In How Will You Measure Your Life, Clayton M. Christensen shared the three questions he used to ask Harvard Business School’s graduating class:
How can I be sure that…
1/ I will be successful and happy in my career?
2/ My relationships with my spouse, my children, and my extended family and close friends become an enduring source of happiness?
3/ I live a life of integrity — and stay out of jail?
In order to make good decisions, we need to do more than collecting past data because those data are only about the past. We need to construct theories that could explain what causes what to happen and why. Only with such theories can we better predict the future.
Finding Happiness in Career
Many people pick jobs for the wrong reasons and settle for them. Gradually, they accept that it’s not realistic to do something they truly love for a living. However, it doesn’t have to be this way. As I often tell my friends, you have the agency to design your career.
Professor Christensen pointed out that there are many events that cannot be explained by pure financial incentives. Compensation is in fact a hygiene factor. It has to be fair, but it won’t make you love the job. To escape the reality trap and find happiness at work, you need to seek meaningful opportunities that could satisfy the following motivation factors:
1/ Combining Deliberate and Emergent Strategy
Think of deliberate strategy as the current job you are doing and emergent strategy as the wildest dream you always want to pursue. For me, being a product manager is the deliberate path. At the same time, I am openminded towards all kinds of opportunities ahead.
During college, I would write down a list of experiences I think I would enjoy and test them with different kinds of projects and internships. Through this rapid experimentation, I quickly iterated, adjusted my expectations, and found the work I love.
2/ Testing Major Assumptions
Now you may be wondering whether your current or next job satisfies your needs. Here is the question Professor Christensen recommended us to ask:
What are the assumptions that have to prove true for you to be happy in the choice you are contemplating?
By writing down my assumptions for major projects, decisions, and life transitions, I was able to better wind up projects that fail to deliver promises. If you want to check whether you are implementing your desired strategy, take a look at your calendar and see how you spend your time.
Finding Happiness in Career
1/ Do The Jobs Well
In our daily lives, we have many “jobs” that we need to do. A good product or service is what does the job well. This job-to-be-done mindset is what differentiates IKEA from standard furniture stores.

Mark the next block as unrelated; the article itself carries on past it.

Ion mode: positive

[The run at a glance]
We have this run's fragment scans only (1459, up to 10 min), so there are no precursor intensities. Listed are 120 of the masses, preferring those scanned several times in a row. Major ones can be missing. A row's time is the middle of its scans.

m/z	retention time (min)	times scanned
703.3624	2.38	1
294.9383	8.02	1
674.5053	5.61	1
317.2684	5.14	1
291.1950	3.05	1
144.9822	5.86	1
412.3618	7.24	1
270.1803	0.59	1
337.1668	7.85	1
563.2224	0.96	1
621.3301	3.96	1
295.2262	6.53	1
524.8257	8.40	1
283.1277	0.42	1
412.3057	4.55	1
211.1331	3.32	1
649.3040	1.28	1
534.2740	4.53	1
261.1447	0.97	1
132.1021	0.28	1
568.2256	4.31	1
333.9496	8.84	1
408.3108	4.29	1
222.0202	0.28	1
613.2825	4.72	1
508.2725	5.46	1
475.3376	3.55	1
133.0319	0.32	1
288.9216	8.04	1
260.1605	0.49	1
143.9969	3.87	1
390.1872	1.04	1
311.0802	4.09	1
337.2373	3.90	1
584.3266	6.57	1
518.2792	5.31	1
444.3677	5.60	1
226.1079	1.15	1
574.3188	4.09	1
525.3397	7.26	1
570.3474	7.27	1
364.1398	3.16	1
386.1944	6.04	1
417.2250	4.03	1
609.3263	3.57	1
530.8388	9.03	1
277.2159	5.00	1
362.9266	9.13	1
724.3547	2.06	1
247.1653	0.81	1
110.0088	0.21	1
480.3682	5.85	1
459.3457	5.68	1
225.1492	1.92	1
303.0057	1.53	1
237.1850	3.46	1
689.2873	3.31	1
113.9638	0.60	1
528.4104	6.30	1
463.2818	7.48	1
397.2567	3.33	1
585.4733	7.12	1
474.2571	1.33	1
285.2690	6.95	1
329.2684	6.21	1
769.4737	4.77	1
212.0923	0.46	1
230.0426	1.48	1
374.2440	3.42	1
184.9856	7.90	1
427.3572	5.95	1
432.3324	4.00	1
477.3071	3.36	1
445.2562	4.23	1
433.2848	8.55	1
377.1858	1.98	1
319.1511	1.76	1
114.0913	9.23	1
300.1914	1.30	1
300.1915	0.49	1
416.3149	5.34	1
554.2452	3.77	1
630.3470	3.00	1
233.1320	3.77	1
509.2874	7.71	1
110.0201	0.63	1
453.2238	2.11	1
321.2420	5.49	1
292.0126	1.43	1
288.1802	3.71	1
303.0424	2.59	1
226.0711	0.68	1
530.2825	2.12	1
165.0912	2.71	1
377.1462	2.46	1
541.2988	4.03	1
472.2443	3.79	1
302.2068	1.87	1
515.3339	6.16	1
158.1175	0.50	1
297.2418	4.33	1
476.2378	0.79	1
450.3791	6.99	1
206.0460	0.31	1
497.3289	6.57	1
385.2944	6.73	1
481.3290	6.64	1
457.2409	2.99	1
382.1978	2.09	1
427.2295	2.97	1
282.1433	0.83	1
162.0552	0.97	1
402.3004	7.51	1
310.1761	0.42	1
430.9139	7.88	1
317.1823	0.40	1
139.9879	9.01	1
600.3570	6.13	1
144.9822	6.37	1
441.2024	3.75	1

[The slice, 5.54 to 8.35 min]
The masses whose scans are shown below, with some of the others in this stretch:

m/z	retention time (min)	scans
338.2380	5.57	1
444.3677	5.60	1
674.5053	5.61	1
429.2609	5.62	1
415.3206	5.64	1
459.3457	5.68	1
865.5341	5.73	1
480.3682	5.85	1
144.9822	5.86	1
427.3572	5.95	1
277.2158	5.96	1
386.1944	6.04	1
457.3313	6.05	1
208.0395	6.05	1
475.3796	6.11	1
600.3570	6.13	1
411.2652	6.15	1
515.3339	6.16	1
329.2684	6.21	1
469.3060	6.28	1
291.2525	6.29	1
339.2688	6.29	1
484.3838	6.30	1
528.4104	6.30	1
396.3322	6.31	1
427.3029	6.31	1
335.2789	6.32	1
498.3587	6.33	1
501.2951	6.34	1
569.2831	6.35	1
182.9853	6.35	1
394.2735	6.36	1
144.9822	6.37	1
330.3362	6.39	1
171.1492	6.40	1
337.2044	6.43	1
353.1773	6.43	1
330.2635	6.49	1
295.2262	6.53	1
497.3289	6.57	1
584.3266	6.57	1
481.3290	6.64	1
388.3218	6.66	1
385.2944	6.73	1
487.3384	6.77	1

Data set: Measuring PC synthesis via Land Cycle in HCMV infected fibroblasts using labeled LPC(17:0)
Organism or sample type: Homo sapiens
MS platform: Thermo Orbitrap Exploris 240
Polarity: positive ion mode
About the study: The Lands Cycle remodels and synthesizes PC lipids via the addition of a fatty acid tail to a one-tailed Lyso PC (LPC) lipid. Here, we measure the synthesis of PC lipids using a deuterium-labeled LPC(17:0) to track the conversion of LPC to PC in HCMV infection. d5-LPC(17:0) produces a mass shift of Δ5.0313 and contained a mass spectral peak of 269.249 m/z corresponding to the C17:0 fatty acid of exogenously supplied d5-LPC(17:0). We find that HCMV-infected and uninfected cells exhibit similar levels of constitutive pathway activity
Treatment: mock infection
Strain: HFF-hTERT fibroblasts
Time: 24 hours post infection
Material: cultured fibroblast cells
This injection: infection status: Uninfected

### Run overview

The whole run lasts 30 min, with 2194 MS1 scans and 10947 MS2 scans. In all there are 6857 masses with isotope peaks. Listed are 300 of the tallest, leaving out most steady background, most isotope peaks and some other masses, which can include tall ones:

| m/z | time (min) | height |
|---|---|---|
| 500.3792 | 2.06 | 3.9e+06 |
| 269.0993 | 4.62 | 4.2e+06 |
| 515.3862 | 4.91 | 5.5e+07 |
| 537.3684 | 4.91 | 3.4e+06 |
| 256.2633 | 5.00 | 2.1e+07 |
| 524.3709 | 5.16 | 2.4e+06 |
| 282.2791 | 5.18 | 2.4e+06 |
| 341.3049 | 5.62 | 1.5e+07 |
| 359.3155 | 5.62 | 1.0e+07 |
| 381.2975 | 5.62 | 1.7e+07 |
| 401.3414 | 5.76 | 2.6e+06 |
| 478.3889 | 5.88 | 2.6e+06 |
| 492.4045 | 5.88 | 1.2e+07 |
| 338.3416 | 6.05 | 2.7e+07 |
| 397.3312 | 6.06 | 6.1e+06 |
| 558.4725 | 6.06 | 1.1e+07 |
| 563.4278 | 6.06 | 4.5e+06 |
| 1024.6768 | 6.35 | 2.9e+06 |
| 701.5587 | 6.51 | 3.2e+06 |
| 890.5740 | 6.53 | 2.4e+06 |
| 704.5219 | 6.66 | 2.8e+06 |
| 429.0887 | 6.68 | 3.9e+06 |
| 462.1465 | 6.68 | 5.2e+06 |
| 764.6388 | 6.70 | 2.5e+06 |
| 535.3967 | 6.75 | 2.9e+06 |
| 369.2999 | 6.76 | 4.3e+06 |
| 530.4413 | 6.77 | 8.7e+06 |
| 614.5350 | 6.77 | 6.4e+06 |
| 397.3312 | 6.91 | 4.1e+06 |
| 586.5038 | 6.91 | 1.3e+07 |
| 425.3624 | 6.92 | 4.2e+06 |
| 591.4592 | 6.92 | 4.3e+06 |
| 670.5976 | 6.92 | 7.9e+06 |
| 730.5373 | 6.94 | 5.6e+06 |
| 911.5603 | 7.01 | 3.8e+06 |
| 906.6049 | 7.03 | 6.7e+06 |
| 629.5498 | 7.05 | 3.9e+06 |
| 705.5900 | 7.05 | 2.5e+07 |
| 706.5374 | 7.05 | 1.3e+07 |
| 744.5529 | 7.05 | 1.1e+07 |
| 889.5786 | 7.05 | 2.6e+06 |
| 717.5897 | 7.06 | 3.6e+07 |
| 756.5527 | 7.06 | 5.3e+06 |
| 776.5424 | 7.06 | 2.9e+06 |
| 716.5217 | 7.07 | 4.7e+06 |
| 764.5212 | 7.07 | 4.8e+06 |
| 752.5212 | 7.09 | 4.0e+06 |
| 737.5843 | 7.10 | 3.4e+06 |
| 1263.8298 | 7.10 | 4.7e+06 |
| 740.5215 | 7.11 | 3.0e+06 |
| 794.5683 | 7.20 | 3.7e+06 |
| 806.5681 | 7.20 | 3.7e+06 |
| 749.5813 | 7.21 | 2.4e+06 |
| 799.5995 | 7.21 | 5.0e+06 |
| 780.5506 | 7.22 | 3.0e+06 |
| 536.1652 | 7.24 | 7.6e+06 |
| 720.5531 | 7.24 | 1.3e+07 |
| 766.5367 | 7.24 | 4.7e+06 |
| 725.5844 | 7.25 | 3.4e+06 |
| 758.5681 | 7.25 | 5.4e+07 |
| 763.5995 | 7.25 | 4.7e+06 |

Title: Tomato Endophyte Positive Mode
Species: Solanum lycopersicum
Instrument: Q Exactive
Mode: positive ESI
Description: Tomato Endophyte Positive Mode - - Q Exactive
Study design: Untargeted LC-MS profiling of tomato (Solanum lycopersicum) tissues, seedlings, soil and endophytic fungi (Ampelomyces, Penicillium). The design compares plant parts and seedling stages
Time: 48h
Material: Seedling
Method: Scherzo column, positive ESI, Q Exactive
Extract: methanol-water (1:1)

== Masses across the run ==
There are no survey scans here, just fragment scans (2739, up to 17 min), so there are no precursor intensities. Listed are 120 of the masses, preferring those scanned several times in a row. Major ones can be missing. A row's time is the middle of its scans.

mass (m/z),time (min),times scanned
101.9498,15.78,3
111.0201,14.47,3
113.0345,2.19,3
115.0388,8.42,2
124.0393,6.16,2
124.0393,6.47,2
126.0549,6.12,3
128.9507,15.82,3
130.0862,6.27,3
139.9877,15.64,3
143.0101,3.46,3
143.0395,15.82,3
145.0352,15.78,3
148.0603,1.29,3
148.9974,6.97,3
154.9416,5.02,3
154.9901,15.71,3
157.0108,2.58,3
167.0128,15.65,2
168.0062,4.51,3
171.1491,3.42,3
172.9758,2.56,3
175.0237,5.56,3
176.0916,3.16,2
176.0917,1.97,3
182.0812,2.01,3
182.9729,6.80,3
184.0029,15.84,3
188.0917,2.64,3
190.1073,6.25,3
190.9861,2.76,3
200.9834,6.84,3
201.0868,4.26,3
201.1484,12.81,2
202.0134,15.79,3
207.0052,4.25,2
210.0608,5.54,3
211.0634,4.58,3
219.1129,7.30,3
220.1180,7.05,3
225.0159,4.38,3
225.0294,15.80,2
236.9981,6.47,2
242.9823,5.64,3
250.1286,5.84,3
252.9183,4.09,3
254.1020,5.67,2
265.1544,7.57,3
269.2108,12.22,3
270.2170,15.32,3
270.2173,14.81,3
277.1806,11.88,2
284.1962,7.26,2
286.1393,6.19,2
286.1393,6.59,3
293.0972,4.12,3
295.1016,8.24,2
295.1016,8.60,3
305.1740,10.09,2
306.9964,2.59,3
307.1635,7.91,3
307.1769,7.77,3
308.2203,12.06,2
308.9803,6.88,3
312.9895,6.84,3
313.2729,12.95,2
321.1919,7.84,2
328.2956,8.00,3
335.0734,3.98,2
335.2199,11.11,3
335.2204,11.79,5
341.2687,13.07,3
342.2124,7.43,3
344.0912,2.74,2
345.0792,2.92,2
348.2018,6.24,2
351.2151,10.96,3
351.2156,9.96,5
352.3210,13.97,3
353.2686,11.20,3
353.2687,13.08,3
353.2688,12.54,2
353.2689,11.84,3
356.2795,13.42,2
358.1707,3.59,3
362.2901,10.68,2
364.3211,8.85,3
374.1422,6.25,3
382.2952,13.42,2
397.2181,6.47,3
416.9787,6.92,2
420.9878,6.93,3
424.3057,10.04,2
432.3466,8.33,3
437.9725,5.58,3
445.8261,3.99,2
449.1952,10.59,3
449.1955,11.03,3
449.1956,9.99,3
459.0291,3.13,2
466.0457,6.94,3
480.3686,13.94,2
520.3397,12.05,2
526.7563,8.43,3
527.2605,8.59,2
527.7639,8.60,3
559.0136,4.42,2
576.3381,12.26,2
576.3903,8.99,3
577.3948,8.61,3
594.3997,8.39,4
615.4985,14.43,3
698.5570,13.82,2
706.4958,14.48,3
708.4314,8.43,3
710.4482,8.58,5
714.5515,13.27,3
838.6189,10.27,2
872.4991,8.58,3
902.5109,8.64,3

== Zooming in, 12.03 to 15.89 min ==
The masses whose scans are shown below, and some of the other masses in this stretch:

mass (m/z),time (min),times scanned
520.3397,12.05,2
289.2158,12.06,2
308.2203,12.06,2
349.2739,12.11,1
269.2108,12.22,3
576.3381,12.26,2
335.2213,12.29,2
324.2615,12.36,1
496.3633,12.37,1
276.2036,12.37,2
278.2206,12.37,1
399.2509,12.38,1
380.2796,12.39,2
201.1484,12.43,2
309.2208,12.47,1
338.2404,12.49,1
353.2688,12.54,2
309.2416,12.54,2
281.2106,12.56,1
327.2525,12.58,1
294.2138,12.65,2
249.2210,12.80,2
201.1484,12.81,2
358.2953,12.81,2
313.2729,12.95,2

IKEA does the job of furnishing a new apartment well. If you are moving to a new city tomorrow, you know that IKEA can provide the basic furniture that serves your needs. Specifically, IKEA has a big store to ensure that furniture is in stock, a large space to keep your kids busy, and a restaurant to keep you in the same building. IKEA provides a full experience that helps you get your job done.
In the product landscape, Alan Klement describes the process as finding a “better me.” A good product would help people feel better by using the product. A good example is Tiktok. Tiktok didn’t simply go viral because of the younger generation. The underlying principle is actually because it taps into the human desires of self-expression and creativity in its own unique way.
This principle also applies to your professional and personal relationships. By applying the job-to-be-done mindset to relationships, you will develop empathy to see what job your partner needs you to do the most. By doing that critical job well, you will not only make your partner happy but also strengthen your commitment to a more fulfilling relationship.
In Professor Christensen’s words:
The path to happiness is about finding someone who you want to make happy, someone whose happiness is worth devoting yourself to.
2/ Navigating The School of Life
Nolan Archibald, the youngest-ever CEO of a Fortune 500 company, shared the key question that drove his trajectory towards becoming CEO of a successful company:
“What are all the experiences and problems that I have to learn about and master so that what comes out at the other end is somebody who is ready and capable of becoming a successful CEO?”
While this is often not the most prestigious or high-paid job, this question helped him take on challenges that would lead to high growth.
That’s a wrap for Clayton Christensen’s How Will You Measure Your Life!
If you are interested in another life analysis, I recommend David Brooks’s The Second Mountain. ✨